The Wii U is in line for its time in the hacker spotlight, with the Wii U GamePad hacked to work as a simple PC controller. The modder, Chris Manning, learned the GamePad's input by connecting the Wii U browser to a site running a custom script. He was then able to map the GamePad inputs to keyboard functions. While it doesn't support touch screen at the moment, Manning told Kotaku that he plans to integrate it in a future update, as well as attempt to crack GamePad streaming. Check out the video below to see how it works, and then grab the files to perform the mod yourself.
Read More | Kotaku
Are you ready to usher in the arrival of the next-generation consoles? Nintendo is, as it's released the Wii U, today's pick in our 2012 Holiday Gift Guide. There are two configurations of Wii U available: a $299 white base model that packs in 8GB of storage, and a $349 Deluxe black bundle that has 32GB of storage and the NintendoLand game.
Both versions include the Wii U console, a WiiPad, sensor bar, AC adapters, and HDMI cable. If you opt for the Deluxe set, you'll also get a play stand, charging stand, and console stand.
The current Wii remotes and nunchuks are fully compatible with the Wii U console.
Read More | Wii U
If you're not familiar with the SmartGlass second-screen app for Microsoft's Xbox 360, it is an app that seeks to improve user viewing experience by connecting the 360 console to smartphones and tablets. Sports fans might be in for a new reason to download the app if they haven't already, as Microsoft is bringing SmartGlass functionality to it's ESPN and NBA Game Time apps, as well as a new Sports Picks app.
From the SmartGlass app for iOS, Android, and Windows, you will be able to navigate the content from the apps directly from the tablet or smartphone. SmartGlass also brings more interaction to the viewing experience, such as allowing competition between friends to see who is most knowledgeable about whatever they're watching, with the chance to be featured in a global leader board.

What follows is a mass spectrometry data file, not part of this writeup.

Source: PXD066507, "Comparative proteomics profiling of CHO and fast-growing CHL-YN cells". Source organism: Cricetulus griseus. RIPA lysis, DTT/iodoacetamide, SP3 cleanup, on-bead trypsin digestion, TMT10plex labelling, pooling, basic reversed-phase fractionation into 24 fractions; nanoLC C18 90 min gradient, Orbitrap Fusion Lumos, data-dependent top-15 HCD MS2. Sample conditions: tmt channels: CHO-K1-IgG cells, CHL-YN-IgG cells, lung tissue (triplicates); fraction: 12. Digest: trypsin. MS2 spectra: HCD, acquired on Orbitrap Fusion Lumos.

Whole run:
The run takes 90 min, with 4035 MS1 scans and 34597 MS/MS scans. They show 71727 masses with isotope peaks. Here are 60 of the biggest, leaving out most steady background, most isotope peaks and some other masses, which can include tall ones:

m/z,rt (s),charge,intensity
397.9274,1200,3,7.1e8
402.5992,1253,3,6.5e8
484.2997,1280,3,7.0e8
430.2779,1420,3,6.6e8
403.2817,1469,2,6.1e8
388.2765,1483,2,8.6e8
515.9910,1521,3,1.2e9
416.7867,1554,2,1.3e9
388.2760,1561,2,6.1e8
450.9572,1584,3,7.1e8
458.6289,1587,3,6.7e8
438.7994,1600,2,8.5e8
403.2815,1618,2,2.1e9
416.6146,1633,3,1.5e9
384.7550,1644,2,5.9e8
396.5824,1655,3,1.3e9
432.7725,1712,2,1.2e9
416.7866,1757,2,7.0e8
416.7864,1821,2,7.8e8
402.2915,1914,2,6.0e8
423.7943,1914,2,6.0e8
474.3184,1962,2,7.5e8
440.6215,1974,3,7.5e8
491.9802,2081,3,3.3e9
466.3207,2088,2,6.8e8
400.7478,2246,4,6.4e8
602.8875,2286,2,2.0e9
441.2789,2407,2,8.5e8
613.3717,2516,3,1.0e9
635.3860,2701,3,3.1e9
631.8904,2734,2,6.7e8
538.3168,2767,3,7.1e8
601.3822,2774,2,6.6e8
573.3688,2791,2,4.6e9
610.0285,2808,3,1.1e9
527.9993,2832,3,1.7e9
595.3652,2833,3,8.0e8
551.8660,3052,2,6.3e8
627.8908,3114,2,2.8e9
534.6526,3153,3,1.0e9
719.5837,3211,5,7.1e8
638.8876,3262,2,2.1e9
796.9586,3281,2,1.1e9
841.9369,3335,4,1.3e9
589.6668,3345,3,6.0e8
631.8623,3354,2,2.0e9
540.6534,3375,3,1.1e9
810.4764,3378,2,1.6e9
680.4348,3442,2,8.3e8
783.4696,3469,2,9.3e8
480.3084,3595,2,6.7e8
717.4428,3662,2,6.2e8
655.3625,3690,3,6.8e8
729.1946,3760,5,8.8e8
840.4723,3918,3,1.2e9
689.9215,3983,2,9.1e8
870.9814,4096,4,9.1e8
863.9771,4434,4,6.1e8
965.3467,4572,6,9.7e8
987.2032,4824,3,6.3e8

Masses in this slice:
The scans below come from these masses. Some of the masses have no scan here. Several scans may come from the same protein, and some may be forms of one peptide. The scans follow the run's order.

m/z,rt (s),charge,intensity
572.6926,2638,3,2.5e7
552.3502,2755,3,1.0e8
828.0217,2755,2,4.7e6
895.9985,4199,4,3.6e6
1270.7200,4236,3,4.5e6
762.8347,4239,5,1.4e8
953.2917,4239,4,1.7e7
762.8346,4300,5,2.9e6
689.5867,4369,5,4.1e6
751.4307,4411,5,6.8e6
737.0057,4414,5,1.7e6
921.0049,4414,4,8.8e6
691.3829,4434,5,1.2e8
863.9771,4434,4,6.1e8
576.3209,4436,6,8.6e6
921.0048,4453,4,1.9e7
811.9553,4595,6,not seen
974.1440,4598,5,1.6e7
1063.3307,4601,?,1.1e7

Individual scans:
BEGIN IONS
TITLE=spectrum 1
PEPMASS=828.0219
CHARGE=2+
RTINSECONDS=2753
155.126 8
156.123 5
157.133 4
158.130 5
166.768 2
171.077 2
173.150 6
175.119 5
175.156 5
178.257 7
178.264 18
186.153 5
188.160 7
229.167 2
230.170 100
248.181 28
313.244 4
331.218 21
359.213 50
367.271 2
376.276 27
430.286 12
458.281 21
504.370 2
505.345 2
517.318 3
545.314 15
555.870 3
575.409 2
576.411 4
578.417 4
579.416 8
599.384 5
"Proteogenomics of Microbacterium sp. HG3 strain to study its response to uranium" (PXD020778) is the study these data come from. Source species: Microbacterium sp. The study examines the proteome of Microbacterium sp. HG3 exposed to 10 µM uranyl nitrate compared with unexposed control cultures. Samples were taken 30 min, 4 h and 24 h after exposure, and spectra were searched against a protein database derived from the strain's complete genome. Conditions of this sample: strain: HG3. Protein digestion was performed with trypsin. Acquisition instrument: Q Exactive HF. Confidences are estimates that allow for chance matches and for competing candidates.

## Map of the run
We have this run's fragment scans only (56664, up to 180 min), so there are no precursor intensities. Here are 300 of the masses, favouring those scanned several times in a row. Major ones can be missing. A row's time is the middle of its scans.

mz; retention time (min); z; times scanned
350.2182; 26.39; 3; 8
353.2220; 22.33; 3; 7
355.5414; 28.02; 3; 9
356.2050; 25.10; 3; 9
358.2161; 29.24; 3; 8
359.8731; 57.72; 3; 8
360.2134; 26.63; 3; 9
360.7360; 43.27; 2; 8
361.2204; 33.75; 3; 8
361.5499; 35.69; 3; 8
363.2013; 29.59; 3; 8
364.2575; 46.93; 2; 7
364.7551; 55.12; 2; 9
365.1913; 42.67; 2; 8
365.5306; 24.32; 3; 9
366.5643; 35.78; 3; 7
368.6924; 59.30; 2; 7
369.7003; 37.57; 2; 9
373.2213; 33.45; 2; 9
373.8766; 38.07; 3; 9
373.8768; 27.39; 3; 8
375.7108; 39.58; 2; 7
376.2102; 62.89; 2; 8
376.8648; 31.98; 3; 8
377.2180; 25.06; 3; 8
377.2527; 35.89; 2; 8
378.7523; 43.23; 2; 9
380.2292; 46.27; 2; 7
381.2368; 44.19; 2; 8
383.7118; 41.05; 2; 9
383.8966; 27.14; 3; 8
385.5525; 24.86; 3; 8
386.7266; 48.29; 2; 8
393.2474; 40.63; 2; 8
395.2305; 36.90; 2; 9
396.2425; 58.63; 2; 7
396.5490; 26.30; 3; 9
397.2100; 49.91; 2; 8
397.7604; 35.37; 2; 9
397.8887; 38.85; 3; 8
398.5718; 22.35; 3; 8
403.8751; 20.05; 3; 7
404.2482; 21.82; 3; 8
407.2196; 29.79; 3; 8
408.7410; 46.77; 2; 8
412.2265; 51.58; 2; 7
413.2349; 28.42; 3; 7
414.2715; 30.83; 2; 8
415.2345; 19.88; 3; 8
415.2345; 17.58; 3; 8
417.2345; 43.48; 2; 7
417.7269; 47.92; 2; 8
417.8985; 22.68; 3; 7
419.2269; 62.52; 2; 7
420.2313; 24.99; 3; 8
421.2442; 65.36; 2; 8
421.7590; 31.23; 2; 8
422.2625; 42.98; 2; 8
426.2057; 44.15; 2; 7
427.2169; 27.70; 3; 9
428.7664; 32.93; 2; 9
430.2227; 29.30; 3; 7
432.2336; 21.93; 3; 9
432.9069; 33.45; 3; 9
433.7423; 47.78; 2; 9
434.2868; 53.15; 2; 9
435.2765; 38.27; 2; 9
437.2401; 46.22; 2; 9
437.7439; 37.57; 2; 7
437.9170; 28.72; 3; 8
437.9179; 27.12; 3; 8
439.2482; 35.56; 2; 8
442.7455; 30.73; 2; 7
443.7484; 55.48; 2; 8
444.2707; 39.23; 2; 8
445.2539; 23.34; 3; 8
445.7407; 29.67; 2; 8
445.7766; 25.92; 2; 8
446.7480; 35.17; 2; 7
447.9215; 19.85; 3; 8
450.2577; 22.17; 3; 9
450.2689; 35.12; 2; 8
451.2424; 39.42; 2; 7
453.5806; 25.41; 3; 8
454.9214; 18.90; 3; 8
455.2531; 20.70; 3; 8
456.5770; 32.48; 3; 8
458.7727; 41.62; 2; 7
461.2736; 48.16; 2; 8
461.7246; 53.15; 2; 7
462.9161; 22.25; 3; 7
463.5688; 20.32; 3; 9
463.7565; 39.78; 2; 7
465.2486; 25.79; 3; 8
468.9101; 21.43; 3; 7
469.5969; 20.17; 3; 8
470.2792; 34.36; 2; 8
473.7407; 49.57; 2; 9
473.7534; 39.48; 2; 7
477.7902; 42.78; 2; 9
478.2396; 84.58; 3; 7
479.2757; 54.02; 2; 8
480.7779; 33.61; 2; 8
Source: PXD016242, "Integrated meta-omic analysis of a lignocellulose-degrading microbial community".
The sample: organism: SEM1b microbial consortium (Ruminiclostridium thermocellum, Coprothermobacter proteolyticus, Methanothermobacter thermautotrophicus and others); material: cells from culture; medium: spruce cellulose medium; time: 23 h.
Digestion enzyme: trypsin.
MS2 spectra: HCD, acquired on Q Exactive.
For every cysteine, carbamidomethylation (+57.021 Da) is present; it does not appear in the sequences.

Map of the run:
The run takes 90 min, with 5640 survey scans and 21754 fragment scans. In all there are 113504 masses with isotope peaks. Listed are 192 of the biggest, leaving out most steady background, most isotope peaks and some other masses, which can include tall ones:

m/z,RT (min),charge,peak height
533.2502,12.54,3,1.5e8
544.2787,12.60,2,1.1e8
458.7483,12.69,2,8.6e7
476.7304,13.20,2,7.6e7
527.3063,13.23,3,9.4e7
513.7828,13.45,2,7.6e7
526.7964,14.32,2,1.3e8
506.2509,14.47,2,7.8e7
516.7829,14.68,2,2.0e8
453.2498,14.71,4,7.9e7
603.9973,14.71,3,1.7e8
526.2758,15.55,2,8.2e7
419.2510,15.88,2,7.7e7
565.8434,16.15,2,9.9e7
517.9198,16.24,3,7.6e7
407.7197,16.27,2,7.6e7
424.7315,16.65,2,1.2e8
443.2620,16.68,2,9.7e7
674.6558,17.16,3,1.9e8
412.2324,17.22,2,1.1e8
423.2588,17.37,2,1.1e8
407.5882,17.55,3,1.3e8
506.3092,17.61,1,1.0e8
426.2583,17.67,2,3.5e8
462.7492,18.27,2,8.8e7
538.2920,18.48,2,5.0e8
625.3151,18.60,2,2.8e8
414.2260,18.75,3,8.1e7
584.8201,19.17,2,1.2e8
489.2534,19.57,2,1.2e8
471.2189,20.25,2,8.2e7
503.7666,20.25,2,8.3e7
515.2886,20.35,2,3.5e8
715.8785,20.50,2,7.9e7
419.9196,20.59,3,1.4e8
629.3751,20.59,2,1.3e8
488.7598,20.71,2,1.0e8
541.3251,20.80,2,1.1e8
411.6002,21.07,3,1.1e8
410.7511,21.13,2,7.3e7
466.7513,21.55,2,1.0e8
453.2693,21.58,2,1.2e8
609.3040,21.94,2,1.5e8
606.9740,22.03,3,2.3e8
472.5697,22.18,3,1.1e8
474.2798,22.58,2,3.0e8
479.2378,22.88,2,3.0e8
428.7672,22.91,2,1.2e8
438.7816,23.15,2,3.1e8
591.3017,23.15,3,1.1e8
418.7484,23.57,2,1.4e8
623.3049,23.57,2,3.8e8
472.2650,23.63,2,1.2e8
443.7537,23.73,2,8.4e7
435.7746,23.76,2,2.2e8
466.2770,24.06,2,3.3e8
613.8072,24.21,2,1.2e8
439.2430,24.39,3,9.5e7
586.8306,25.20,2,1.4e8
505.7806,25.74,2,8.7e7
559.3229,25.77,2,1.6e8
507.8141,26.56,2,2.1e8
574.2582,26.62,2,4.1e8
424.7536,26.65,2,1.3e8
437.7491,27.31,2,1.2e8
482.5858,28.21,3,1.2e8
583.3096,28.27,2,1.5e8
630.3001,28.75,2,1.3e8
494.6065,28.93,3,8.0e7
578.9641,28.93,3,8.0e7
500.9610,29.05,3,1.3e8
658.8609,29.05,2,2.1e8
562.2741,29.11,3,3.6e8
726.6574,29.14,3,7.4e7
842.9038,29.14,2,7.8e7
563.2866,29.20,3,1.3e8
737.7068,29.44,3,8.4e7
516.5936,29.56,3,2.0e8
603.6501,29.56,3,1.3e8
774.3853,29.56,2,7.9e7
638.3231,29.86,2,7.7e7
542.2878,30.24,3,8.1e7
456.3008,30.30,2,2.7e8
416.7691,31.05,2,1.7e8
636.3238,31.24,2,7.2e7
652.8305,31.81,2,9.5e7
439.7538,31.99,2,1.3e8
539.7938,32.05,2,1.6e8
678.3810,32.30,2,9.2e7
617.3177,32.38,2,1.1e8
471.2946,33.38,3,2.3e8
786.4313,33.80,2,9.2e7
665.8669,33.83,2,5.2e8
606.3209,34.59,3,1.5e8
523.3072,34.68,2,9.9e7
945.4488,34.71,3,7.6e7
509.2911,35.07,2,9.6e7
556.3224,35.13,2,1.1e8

When you think of education, Electronic Arts probably isn't the first company to come to mind. But for the publisher Pearson, EA is exactly the kind of role model it's looking for in remodeling Pearson for a digitized age.
Speaking to GigaOm, chief product officer Luyen Chou revealed his intent for his company to become an "Electronic Arts for education." Chou enumerated, detailing the struggle to keep up with the times, and getting "high-quality, interactive digital learning experiences" into classrooms.
"Digital studios, animators, illustrators, producers, 3D artists – we need to build that capacity within instructional companies like Pearson and we need the whole end-to-end supply chain to the take that from the studio to the actual users,” Chou said. “The folks that have done that well are the EAs of the world, digital studios. That’s not a core competency for companies like Pearson.”
Pearson's lately been busy acquiring a massive amount in the way of pushing toward an interactive education company, spending $1.6 billion on acquisitions alone.
Read More | GigaOm